word “worship,” which is clearly more common and acceptable among the various Protestant and Evangelical traditions that also make up our academy. My point? Unlike Societas Liturgica or the Society of Oriental Liturgy, we are perhaps not so much an academy of liturgy (and not even exclusively North American any longer, with Korean, Scandanavian, German, Austrian, Australian, and other members) as we are an academy that studies worship and ritual behavior in all their manifestations and, increasingly, within several diverse religious traditions. Now, this has implications for our corporate worship as an academy. If what I have said has any truth to it, then this makes it all the more remarkable that we can actually come together as an academy to do any kind of common worship at all. But we keep trying. Even so, let’s be clear on this. What might be called “official academy worship” consists of only three events each year: the opening rite on Thursday night, including the commemoration of departed members; the table prayer at the banquet; and the brief concluding and/or sending prayer at the end of Sunday’s breakfast meeting. All other worship events that might take place during our meeting constitute not “academy worship” organized by the Academy Committee, but worship services generously offered by particular groups to which the rest of us are graciously invited. They do not need our evaluation or critique but our thanks! Indeed, there was a time not that long ago that if any morning prayer was to be done, it was done within the seminars themselves. Further, while it has become a custom over the last several years to hold some kind of worship service on Friday night, often with the involvement of the president of the academy, if and when that happens, that also is not to be viewed as an official worship service of the Academy, any more than is Sabbath worship to which our Jewish colleagues have consistently and most kindly invited us over the years. But the fact that we feel the need to worship as an academy at all, I would submit, is due in no small part to the vision of CSL and the concomitant ecumenical liturgical spirit that originally shaped us. We know there is something right about remembering our deceased members at an opening act of worship; we know that some kind of Morning and/or Evening Prayer with songs, readings, psalmody, and intercession just makes sense; and that not to share in some kind of culminating meal celebration, sharing bread and wine in a ritual context of berakah, hodayah, and eucharistia, just wouldn’t be right somehow. And so, in spite of our great diversity, we try to worship as an academy if for no other reason than that “it is right and salutary so to do.”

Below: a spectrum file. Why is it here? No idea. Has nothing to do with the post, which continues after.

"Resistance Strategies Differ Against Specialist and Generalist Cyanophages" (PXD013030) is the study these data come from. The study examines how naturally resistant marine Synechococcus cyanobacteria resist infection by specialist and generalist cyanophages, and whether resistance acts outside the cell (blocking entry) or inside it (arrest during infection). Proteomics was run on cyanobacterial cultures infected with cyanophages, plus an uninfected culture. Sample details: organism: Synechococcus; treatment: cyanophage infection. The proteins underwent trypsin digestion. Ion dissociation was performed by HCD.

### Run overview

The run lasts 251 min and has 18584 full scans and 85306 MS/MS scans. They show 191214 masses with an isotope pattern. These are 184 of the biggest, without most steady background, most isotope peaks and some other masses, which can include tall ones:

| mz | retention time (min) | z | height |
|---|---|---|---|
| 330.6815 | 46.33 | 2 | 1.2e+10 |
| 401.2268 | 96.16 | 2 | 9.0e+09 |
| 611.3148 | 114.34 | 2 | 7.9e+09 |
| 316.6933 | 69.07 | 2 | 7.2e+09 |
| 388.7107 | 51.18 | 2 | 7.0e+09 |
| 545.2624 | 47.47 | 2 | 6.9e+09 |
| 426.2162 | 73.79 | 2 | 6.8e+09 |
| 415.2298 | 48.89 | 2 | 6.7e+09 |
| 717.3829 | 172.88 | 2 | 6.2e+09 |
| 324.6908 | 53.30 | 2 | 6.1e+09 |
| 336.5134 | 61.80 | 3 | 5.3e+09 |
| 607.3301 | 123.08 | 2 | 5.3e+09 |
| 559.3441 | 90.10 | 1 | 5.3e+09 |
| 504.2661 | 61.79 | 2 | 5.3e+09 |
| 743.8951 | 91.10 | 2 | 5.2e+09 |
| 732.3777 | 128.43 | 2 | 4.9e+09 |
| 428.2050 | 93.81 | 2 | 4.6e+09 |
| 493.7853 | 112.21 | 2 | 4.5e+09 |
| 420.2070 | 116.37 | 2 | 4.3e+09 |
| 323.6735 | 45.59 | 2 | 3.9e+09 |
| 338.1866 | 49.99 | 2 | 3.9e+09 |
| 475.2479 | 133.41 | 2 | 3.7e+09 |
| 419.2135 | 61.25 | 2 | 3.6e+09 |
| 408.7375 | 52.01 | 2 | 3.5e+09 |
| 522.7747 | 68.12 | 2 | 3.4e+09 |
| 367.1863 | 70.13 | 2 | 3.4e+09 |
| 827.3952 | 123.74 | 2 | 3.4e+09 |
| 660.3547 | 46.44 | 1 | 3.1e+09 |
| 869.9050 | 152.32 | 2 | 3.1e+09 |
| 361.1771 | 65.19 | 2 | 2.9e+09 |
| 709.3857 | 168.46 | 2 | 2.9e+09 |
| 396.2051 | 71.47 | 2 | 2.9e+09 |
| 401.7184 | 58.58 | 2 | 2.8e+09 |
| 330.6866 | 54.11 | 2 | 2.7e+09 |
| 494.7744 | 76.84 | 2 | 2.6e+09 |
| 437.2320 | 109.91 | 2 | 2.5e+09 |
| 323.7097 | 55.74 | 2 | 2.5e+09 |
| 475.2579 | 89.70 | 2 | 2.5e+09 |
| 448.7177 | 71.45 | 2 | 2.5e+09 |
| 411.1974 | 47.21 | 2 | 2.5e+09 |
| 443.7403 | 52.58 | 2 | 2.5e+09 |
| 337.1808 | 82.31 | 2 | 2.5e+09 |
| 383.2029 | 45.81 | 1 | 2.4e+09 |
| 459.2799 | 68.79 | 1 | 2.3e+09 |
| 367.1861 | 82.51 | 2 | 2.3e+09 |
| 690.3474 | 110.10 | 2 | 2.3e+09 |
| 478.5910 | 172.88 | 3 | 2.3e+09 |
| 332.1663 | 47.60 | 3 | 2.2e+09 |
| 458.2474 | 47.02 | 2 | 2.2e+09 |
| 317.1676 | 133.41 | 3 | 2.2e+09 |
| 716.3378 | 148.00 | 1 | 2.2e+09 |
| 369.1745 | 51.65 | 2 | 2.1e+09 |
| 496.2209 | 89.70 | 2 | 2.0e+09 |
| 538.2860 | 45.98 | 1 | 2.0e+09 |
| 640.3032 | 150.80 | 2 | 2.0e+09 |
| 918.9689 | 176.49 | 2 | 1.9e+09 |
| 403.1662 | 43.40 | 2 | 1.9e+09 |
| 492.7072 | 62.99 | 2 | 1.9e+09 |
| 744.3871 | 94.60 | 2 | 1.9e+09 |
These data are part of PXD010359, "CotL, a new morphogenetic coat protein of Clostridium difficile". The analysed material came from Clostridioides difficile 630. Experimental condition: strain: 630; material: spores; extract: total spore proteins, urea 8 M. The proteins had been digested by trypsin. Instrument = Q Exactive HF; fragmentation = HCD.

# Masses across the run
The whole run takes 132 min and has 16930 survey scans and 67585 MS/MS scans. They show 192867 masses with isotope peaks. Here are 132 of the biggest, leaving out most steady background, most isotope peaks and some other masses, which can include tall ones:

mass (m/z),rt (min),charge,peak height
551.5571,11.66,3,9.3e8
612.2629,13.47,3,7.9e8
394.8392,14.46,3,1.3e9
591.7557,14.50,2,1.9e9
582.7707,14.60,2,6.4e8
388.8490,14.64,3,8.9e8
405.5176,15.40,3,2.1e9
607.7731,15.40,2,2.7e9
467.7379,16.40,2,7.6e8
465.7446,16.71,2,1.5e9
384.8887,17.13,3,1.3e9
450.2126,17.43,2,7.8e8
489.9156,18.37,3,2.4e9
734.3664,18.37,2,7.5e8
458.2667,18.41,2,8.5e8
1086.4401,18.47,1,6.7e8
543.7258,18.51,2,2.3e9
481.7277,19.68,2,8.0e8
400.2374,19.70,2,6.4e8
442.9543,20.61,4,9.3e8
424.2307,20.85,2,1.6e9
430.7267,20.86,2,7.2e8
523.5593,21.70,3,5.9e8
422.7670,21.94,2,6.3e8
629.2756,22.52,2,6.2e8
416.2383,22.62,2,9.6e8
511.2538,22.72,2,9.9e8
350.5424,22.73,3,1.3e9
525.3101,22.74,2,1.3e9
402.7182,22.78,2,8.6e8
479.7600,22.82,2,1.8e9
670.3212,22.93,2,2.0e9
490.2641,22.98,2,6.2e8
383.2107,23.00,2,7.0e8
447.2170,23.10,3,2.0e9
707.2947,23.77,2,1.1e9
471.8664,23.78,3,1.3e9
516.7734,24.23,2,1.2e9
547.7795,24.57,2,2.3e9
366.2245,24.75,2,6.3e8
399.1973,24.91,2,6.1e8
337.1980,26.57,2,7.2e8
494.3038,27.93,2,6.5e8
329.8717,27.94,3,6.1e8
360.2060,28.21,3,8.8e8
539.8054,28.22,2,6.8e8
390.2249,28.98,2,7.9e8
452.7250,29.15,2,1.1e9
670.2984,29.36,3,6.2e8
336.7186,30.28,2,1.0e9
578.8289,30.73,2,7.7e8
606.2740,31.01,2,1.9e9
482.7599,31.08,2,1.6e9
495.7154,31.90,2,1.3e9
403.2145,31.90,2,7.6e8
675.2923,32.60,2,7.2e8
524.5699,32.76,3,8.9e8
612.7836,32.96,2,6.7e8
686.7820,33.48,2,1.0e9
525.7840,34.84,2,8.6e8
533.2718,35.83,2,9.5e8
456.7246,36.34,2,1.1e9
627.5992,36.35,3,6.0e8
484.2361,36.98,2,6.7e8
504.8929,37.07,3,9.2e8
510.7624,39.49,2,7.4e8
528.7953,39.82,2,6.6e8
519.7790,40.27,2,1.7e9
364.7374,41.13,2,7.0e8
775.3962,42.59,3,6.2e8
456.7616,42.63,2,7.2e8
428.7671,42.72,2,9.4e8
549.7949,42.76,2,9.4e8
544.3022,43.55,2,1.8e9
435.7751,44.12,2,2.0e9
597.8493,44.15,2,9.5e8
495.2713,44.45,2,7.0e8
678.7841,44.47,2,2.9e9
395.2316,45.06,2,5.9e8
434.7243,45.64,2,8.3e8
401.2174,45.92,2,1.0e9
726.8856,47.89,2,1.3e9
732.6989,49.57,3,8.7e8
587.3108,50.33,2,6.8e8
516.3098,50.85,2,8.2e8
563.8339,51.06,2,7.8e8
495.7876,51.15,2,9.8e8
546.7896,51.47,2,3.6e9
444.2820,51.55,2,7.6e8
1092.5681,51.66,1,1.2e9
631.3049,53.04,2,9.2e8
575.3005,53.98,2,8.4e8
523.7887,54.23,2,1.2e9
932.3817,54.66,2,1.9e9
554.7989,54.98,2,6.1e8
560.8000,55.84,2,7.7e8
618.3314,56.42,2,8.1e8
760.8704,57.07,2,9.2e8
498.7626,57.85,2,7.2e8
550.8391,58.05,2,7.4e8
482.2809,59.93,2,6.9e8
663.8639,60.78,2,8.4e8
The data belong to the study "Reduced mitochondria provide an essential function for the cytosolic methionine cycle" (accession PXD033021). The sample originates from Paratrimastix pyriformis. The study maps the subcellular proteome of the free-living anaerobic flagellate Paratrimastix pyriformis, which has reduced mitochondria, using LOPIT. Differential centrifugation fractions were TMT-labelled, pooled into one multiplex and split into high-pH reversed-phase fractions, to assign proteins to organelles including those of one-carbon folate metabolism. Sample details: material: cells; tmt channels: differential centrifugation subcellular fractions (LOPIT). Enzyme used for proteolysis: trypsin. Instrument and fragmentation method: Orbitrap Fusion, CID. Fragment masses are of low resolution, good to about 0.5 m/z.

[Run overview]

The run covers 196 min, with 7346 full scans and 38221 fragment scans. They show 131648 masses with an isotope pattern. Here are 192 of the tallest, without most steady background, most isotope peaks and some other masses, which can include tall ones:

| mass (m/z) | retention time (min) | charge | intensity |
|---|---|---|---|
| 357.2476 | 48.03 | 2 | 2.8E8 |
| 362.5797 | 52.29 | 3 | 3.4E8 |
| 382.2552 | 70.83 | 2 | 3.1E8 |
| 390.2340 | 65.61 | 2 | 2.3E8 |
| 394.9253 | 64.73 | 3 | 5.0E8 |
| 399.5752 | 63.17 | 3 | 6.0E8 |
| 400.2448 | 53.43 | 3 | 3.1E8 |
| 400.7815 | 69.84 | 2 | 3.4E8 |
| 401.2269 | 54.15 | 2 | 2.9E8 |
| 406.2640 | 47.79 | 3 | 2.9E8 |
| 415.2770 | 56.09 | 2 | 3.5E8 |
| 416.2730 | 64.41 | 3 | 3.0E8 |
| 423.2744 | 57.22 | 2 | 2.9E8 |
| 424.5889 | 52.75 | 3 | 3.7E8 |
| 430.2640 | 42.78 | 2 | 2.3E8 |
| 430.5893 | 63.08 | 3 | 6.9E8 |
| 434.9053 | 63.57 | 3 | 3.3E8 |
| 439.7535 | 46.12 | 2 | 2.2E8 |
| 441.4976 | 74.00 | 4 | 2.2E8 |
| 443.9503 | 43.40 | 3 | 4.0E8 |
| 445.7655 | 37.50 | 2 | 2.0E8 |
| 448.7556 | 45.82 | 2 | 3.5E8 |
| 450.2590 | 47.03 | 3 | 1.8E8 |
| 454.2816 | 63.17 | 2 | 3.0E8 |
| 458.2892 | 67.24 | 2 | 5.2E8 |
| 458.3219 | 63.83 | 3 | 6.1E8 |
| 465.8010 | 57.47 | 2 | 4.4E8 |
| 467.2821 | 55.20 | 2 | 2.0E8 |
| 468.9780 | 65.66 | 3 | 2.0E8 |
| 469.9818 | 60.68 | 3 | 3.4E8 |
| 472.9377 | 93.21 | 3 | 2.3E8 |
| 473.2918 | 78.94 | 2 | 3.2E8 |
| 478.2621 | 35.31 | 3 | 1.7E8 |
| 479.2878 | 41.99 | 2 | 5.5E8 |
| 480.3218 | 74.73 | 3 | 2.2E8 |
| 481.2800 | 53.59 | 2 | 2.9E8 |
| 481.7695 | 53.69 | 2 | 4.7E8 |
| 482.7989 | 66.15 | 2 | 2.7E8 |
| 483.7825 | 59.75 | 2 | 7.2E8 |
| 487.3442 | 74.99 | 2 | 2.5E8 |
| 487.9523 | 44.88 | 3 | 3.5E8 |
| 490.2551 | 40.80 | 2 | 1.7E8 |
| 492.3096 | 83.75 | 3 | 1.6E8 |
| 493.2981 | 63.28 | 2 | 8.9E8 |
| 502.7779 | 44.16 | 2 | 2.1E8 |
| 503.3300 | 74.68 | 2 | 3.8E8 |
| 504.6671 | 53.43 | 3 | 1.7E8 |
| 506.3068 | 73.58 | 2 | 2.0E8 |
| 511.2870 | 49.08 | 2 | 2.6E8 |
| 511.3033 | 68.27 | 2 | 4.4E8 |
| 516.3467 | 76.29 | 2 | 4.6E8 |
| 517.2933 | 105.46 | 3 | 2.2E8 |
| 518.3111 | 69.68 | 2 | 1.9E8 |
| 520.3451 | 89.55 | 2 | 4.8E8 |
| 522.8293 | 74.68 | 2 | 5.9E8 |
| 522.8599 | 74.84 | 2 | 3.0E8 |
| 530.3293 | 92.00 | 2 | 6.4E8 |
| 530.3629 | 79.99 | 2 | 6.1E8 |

Conclusion So where does this all leave us as we celebrate this fortieth anniversary of the Academy and the fiftieth anniversary of CSL? I think it leaves us right where it should, as an academy of liturgical scholars or scholars of diverse worshiping traditions. And we can be no more or other than what we are. But there is one thing we can together commit ourselves to within our common pursuit of wisdom and understanding, and that is the implications of our worship for justice in the world. For there is another fiftieth North American anniversary that we have commemorated and celebrated this year, namely, the great “I Have a Dream” Plenary Sessions 23
Published on Oct 8, 2014
Published on Oct 8, 2014
The North American Academy of Liturgy (NAAL) (http://www.naal-liturgy.org/) is an ecumenical and interreligious association of liturgical sc...